Participated in the
Holiday Decorations Speed Challenge
Question 2 years ago
Great tutorial! Very detailed! Question: I'm wondering if this can be used for my art. Is it possible with sublimation to first transfer the image (or many images on a sheet) to pre-coated wood, then apply the image like in the above process with the heat press, then cover the pre-printed on material with the laser masking, then vector cut out my design (hopefully without soot residue or spoiling the sublimation ink print)? I'm also thinking it would be easier to use my method to vector cut out art already printed onto wood that has more intricate edges that might be harder to hand align onto a printed image and tape together like in your tutorial (i.e an owl sitting on a branch).
Reply 2 years ago
Thanks for the love! In theory, you could totally print on the substrate before cutting, but as you mentioned there is a chance of soot residue discoloring the image. The unisub hardboard I used in this tutorial burns A LOT, I would definitely look into using a wood, faux wood, or plastic coated for dye sub instead. Alternatively, you could create yourself a jig to make it easy to align your image, in combination with some bleed in your design I think it would work well. Hope this helps!
Reply 2 years ago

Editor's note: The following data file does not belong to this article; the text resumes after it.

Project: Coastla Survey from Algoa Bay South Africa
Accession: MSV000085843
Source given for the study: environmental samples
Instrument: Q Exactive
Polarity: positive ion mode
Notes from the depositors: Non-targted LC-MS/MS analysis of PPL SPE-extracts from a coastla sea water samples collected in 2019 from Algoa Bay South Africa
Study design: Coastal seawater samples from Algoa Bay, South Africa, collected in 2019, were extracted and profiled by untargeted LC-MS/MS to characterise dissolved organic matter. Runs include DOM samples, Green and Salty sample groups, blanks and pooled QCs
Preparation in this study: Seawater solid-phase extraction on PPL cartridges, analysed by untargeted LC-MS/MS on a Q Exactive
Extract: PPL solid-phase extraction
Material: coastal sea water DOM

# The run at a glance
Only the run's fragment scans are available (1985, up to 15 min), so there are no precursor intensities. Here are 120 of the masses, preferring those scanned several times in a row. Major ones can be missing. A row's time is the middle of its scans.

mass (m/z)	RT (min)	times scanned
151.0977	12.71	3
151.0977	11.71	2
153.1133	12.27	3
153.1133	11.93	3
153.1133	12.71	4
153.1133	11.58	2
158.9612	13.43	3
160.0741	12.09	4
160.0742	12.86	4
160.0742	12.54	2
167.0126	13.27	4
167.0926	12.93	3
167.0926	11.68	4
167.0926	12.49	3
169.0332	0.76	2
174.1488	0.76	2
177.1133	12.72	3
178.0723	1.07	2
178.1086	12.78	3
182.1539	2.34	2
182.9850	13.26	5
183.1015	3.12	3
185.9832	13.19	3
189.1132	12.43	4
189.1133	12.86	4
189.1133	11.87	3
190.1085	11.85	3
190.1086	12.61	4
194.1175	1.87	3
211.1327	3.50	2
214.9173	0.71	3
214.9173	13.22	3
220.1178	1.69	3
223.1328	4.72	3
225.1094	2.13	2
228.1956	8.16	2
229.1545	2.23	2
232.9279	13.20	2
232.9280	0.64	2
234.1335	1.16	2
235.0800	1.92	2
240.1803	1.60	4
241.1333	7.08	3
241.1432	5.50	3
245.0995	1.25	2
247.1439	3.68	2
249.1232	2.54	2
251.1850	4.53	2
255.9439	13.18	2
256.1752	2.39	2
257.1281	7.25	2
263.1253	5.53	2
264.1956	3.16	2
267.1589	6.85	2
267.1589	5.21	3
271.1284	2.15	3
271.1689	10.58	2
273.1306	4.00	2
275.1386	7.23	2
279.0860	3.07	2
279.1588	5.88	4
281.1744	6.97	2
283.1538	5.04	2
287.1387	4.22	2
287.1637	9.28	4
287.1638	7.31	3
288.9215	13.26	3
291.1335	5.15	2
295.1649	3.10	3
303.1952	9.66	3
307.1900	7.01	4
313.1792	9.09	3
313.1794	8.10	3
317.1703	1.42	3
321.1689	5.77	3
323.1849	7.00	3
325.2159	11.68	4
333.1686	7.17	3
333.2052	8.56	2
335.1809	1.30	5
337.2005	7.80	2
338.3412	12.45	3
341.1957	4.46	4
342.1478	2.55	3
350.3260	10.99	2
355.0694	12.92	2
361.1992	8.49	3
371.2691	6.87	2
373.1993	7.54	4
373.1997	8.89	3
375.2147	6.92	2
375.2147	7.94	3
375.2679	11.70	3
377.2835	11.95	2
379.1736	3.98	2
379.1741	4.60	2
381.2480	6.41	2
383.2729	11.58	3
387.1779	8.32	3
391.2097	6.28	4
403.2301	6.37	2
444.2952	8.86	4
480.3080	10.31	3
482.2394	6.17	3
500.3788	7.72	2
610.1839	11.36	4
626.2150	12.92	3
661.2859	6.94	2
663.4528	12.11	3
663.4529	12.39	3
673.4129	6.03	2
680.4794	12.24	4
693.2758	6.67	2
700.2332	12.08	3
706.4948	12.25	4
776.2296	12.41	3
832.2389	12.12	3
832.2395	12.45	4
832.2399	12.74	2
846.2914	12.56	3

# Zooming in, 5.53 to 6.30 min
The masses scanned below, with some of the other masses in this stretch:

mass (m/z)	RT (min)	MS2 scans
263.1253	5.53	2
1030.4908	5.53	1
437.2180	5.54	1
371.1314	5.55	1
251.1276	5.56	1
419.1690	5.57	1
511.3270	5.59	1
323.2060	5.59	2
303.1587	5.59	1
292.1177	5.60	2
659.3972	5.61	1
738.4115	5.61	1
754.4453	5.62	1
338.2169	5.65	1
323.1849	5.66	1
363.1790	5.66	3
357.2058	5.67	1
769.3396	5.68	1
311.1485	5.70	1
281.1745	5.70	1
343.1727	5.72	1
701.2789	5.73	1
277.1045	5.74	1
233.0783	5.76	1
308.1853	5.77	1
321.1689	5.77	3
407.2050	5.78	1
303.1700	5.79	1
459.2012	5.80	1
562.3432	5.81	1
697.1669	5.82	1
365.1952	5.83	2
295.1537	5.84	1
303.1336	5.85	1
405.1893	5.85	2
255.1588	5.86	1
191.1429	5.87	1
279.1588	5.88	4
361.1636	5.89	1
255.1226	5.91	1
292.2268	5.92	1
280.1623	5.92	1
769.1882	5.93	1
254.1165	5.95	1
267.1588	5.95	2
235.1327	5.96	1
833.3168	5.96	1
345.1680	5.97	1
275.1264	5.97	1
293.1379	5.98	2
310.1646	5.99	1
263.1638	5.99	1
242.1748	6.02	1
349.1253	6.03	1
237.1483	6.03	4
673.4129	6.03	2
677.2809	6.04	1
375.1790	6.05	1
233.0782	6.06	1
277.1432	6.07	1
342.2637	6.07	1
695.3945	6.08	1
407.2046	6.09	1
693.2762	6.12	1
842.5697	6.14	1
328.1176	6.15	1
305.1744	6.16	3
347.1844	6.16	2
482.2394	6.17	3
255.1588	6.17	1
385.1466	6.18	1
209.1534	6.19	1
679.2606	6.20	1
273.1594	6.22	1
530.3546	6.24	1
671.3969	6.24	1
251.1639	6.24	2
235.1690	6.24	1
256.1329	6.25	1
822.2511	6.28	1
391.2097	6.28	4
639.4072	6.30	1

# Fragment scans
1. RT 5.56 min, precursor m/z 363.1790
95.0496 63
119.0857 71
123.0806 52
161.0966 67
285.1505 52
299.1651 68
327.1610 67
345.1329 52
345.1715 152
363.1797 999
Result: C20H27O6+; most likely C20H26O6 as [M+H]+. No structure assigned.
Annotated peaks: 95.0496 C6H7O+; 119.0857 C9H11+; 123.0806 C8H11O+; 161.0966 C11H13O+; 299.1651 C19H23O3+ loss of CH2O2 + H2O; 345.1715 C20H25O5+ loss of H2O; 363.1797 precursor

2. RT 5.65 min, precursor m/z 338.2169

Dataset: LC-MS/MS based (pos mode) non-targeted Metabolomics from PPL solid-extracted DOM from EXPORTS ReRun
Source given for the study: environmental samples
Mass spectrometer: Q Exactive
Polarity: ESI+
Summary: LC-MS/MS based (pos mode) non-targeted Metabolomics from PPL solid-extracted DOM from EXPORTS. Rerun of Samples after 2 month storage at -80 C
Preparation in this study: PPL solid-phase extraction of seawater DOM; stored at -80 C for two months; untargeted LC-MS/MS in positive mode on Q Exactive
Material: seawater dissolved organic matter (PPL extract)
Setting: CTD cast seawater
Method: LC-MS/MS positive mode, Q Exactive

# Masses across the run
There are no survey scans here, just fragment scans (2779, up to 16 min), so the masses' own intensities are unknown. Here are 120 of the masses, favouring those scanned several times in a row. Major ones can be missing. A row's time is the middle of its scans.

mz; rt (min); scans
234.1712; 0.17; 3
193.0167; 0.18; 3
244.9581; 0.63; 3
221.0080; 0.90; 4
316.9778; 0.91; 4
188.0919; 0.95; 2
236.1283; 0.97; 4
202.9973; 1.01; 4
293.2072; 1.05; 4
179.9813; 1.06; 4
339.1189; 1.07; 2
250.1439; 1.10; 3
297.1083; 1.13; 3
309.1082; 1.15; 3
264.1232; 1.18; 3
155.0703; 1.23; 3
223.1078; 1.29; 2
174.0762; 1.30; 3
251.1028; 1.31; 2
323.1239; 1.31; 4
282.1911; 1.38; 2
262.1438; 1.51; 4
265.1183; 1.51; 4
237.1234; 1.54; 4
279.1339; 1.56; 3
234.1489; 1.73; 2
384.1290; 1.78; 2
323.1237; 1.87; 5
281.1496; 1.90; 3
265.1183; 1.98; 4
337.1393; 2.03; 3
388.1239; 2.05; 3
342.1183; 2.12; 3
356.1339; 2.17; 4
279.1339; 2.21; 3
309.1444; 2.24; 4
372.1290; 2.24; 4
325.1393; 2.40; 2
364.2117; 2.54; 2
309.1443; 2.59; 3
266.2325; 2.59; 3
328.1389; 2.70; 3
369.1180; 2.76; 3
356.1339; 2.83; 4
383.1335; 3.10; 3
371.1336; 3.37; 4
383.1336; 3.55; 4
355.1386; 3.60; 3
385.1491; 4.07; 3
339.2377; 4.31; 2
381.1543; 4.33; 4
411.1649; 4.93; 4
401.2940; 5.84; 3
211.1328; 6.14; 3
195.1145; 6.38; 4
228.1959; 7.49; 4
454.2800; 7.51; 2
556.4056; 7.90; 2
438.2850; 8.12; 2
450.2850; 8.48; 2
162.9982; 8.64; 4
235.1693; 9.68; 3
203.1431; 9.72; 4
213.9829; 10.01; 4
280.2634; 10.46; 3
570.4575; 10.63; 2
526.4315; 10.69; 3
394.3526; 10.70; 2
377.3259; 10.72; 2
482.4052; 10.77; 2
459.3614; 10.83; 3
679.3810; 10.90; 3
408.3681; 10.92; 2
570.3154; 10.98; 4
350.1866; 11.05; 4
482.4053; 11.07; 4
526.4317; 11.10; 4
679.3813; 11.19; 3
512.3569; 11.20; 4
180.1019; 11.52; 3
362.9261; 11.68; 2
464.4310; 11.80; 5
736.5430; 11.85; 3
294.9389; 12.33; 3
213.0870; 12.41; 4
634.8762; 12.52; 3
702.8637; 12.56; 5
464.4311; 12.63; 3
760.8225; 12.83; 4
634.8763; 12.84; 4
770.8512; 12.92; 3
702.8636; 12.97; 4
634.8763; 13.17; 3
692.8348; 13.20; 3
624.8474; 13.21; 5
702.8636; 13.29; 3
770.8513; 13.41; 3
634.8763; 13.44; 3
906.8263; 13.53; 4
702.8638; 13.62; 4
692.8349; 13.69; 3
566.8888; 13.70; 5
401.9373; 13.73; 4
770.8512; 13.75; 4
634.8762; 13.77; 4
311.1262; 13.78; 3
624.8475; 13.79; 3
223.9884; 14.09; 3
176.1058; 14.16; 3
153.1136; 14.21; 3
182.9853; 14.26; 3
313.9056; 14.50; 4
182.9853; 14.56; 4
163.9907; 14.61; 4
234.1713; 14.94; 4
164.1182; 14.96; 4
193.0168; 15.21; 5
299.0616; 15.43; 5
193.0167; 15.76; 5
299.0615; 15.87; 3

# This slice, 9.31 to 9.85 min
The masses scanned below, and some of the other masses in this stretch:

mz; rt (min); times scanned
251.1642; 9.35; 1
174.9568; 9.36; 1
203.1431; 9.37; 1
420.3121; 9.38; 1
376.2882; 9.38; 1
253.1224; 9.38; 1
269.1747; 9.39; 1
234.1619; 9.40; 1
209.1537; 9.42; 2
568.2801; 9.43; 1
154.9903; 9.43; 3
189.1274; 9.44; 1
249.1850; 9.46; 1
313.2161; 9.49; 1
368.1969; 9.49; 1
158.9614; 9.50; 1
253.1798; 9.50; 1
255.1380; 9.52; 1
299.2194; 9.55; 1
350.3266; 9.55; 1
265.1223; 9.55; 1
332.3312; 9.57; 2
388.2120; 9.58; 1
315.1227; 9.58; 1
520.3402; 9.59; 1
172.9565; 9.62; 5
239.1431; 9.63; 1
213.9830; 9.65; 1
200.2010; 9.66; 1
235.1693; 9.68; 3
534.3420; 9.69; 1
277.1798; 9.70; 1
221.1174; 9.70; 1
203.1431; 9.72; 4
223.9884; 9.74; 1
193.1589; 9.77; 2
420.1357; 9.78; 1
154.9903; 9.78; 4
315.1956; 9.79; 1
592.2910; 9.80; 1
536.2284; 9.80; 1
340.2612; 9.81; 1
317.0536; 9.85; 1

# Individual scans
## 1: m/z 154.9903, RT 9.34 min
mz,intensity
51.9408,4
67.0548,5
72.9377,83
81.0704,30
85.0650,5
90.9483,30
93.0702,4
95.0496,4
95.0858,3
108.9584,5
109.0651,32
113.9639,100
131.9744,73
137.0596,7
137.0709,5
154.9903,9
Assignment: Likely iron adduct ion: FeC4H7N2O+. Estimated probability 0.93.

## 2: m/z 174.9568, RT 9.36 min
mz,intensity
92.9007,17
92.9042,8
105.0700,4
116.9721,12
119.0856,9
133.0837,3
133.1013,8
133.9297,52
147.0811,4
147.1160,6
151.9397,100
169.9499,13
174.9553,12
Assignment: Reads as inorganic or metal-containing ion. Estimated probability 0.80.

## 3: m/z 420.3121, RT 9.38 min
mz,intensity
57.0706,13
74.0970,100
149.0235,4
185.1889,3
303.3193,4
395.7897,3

Great points and suggestions! Yes I have ordered and attempted to used mdf board and it burned a lot even after attempting numerous setting changes with speed/power/# of passes. When you said "create yourself a jig to make it easy to align your image" did you mean cutting out the backing shape first and then use the jig to align the printed paper/material (putting the paper under the jig) with the cut out piece and then tape them together? I know of an artist who has used jigs for his UV printer to print onto the laser cut backing or other people using jigs for painting parts after cutting. Thanks very much for your time!
Reply 2 years ago
Happy to help! And yes, that's kind of what I meant. If you were going to make a lot of the same pattern, you could cut out the inverse to hold things in place and assist in perfect alignment. Keep me posted with your creations, can't wait to see what you come up with!
2 years ago
True story: My students found this project today and asked if this was the same Mr. Erdreich that I always talk about :).
They said you used Gravit just like we do in class. I said, 'no, we use Gravit like HE does in his class'. You continue to inspire. Bravo dude.
Reply 2 years ago